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Changing behaviour to get people cycling

Thomas Stokell and Sama Alyasiri share the latest thinking on how we can apply behaviour change theory to encourage more people to cycle more often

Thomas Stokell, director and Sama Alyasiri, head of projects, Challenge for Change

 

The term ‘behaviour change’ is not a new one. Coined in 1975 by Martin Fishbein and later developed by Icek Ajzen, behaviour change research examined the effects of attitudes, reasoned actions and consequential behaviours. Since the 1980s there have been several prominent behaviour change (BC) theories and models, providing the tools used today to promote health and sustainability – from promoting recycling to changing the way we travel. 

It’s time to take a fresh look at how we can use contemporary behaviour change research, theories and tools to encourage more people to cycle, more often. 

After carrying out a comprehensive review of the current literature on behaviour change theory, we have developed a new behaviour change framework specifically designed for encouraging cycling.

The framework has four parts:

  1. The user journey: Identifying the key stages of change people go through on their journey from being a non-cyclist to regular rider. Imagine this journey is like a ladder with each of the stages being a rung of the ladder. 
  2. Barriers and benefits: An analysis of the real and perceived barriers and benefits that people have, which need to be addressed to get people to go through each stage of change of this journey.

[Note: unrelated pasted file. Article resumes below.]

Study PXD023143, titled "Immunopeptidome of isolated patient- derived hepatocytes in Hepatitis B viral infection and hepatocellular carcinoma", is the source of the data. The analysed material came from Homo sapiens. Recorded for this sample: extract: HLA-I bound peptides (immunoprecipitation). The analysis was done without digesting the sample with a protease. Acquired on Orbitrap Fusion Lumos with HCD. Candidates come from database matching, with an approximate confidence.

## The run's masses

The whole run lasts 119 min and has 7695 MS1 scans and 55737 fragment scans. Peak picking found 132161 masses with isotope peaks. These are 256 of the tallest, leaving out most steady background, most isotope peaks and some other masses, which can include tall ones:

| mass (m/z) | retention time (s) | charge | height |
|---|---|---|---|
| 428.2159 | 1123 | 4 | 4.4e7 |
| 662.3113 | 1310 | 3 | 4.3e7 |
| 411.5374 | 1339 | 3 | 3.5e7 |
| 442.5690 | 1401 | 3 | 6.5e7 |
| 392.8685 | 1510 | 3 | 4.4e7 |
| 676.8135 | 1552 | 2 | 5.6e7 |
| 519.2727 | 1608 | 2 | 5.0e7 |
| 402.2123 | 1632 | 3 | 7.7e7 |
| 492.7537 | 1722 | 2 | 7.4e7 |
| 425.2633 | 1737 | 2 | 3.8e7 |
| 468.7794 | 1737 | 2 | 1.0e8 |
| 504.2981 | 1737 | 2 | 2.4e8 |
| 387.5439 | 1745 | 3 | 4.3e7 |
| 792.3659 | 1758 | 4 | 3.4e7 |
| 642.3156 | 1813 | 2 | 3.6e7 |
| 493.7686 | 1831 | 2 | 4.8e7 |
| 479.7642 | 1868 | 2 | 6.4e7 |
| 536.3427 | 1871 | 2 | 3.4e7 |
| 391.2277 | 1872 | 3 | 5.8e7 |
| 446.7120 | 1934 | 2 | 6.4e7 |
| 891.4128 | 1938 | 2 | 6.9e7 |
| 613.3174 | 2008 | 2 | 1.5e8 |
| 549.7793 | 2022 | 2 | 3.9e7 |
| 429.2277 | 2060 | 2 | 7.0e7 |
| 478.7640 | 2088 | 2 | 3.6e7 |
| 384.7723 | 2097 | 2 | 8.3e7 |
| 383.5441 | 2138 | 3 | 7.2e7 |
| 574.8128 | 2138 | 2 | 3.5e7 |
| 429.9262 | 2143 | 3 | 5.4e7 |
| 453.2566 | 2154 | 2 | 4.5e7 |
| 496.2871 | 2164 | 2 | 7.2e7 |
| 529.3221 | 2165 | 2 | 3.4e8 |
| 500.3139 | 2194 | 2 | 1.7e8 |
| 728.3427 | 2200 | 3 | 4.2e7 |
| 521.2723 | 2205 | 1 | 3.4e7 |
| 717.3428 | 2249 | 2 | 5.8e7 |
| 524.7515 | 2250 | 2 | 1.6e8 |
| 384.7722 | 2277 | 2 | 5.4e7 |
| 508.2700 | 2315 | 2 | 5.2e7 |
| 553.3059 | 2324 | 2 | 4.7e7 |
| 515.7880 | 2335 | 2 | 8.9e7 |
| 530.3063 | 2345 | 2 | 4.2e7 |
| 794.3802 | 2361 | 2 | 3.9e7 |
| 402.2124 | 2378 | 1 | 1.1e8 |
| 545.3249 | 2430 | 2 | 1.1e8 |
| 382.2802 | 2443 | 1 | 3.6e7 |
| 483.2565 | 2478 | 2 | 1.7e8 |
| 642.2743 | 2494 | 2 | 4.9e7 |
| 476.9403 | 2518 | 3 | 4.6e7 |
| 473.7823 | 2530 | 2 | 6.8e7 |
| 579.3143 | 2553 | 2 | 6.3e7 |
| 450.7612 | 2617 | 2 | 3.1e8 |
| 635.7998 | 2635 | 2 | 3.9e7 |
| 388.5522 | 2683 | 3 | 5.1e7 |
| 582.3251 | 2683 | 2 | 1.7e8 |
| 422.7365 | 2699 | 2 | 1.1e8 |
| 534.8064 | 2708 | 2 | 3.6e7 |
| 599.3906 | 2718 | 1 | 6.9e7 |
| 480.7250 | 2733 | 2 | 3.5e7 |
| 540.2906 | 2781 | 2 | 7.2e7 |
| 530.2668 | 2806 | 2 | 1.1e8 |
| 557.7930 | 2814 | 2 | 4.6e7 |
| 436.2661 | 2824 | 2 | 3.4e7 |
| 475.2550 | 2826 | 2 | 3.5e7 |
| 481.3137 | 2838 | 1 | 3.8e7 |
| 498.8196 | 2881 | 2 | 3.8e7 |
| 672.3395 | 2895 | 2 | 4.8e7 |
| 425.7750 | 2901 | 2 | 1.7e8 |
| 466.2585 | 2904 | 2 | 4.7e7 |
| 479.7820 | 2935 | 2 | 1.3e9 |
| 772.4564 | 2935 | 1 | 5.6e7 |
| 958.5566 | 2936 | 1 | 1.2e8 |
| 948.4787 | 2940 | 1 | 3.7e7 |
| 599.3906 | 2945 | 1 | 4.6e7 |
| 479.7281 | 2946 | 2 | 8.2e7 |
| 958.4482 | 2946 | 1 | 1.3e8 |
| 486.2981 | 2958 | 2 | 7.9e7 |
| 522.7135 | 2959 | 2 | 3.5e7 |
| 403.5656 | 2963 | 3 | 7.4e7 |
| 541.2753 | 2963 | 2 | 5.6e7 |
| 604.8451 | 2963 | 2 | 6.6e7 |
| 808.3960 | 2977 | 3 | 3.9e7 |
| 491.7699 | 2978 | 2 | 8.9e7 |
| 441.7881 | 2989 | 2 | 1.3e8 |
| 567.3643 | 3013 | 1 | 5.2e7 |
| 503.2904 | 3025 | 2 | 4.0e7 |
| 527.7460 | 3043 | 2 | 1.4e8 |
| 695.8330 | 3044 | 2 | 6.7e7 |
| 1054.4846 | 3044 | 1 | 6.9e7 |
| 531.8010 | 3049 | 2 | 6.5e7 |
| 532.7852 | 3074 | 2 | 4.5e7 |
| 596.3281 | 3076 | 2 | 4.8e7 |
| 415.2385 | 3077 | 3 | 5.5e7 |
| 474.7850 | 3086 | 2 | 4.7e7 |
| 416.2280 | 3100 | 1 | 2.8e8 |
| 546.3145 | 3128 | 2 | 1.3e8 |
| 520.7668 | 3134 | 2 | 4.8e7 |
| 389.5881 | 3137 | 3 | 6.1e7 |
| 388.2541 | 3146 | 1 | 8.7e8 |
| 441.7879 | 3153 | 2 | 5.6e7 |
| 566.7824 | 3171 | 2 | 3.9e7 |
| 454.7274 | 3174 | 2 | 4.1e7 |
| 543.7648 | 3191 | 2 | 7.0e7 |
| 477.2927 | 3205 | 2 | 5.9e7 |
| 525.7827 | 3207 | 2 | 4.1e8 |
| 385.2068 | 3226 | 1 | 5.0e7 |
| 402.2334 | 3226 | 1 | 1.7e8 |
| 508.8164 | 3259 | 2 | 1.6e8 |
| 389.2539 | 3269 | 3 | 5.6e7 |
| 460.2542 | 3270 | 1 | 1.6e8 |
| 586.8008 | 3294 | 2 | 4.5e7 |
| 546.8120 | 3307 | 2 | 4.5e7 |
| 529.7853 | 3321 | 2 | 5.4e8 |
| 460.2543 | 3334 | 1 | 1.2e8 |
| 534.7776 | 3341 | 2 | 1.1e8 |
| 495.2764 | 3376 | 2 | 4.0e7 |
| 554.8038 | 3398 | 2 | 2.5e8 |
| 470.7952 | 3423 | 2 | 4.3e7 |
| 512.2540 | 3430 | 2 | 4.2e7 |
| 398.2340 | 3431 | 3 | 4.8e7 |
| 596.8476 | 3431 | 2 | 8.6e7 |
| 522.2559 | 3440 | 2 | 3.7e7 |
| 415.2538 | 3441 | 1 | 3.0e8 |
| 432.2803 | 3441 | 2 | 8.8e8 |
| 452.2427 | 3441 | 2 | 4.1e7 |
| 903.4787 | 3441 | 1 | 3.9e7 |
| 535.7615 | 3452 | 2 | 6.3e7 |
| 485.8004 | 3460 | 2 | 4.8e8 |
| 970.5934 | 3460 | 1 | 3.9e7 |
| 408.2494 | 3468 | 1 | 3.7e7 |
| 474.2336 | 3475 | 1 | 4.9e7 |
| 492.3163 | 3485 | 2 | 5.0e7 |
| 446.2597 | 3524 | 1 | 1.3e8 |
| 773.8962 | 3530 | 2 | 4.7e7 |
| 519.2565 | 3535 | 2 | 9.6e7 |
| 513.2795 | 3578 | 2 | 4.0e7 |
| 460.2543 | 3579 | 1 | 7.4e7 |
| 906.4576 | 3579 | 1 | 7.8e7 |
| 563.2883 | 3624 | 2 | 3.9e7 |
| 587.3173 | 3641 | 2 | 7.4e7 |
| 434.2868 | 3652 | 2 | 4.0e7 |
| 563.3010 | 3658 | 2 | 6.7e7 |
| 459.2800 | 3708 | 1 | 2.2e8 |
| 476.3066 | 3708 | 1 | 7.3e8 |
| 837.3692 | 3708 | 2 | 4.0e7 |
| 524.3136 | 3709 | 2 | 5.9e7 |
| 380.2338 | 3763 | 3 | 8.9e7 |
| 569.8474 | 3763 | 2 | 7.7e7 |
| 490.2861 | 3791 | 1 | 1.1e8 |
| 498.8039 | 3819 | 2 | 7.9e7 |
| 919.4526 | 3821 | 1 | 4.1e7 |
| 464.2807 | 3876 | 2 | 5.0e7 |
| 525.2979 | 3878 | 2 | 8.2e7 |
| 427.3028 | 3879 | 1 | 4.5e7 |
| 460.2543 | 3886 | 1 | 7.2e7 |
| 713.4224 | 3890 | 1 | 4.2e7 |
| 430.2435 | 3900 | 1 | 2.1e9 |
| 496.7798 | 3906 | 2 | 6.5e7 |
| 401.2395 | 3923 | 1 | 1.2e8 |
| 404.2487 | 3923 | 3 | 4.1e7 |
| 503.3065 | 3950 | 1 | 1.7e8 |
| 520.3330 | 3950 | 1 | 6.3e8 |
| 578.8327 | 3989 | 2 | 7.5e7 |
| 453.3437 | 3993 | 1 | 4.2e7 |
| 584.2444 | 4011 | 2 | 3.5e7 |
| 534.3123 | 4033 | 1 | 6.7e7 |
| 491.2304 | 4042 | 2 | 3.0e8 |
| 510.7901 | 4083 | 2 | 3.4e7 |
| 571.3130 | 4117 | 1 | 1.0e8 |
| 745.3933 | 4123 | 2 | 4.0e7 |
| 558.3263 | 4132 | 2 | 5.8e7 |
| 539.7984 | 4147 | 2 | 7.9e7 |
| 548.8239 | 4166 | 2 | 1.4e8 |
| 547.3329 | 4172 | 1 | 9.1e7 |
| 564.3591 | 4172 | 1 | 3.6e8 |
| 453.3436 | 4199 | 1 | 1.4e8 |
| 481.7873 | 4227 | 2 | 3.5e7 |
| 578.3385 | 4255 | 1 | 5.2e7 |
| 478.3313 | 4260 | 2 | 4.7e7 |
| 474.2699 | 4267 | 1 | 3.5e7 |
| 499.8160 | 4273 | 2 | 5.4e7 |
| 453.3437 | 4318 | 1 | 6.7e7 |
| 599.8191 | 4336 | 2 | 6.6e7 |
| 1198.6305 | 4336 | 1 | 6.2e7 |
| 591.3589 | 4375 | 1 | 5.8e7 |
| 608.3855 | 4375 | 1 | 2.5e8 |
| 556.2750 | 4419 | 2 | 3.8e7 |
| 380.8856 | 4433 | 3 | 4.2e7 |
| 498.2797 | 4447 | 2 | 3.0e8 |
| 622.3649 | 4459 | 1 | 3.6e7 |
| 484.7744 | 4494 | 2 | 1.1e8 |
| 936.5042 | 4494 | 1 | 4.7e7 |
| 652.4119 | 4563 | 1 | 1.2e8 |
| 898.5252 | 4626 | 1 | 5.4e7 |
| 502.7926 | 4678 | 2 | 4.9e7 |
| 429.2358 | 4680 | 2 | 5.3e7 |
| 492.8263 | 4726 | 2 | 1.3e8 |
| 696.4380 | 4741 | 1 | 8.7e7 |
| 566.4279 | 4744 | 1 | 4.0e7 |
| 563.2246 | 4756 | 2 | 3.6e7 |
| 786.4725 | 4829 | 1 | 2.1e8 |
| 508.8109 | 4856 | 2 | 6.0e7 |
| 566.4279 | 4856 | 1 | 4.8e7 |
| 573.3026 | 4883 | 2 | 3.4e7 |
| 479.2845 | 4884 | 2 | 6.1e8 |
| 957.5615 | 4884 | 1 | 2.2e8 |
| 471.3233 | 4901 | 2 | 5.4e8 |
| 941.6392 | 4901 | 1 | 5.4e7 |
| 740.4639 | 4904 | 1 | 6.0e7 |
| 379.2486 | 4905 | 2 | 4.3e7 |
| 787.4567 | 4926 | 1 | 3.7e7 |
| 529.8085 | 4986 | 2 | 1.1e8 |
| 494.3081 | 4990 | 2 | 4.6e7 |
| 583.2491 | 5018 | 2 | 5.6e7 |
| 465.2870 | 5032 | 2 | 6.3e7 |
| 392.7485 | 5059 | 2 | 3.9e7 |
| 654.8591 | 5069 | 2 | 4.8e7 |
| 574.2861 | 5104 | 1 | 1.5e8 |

3. Behaviour change theory and tools: Identifying how the behaviour change theories and the tools of change can be appropriately applied at each different stage of change.
  4. Creativity and innovation: The creative application of these theories and tools so that we engage our audiences effectively and efficiently. This creative application uses a combination of technology (to scale the approach, and achieve cost efficiencies), face-to-face interaction and conventional promotional channels. 

Measure, target, measure

When we apply this framework, the first step is to find out which stage of the user journey someone is on. Then we can ask specific questions relevant to that stage to identify what barriers and benefits they perceive to taking the next step. 

This information then enables us to target each individual with the right information, incentives, advice and programmes. People are bombarded with messages online and by email, so to be effective, our best chance is to be as targeted and relevant as possible. 

For example, let’s take someone at the ‘contemplation stage’. They haven’t cycled for over a year, they own a bike, but it’s out of working order. They feel confident riding, but not confident riding in traffic. 

We could send them an email which has 5 tips for getting your bike back on the road, a discount to get a bike service at a local bike shop, and encourage them to take a ‘Confidence in Traffic’ cycle course. 

From theory to reality

This new behaviour change framework is currently being built into the online cycling platform – Love to Ride (www.lovetoride.net). 

When we apply this approach, information is collected automatically by the Love to Ride website through a series of very short surveys to monitor where people are at on their journey and what barriers they face next. 

This on-going measurement allows the system to monitor people’s progress and adapt messaging people receive by email and on the website (e.g. for skills training, for tips on cycling, relevant discount vouchers, etc).  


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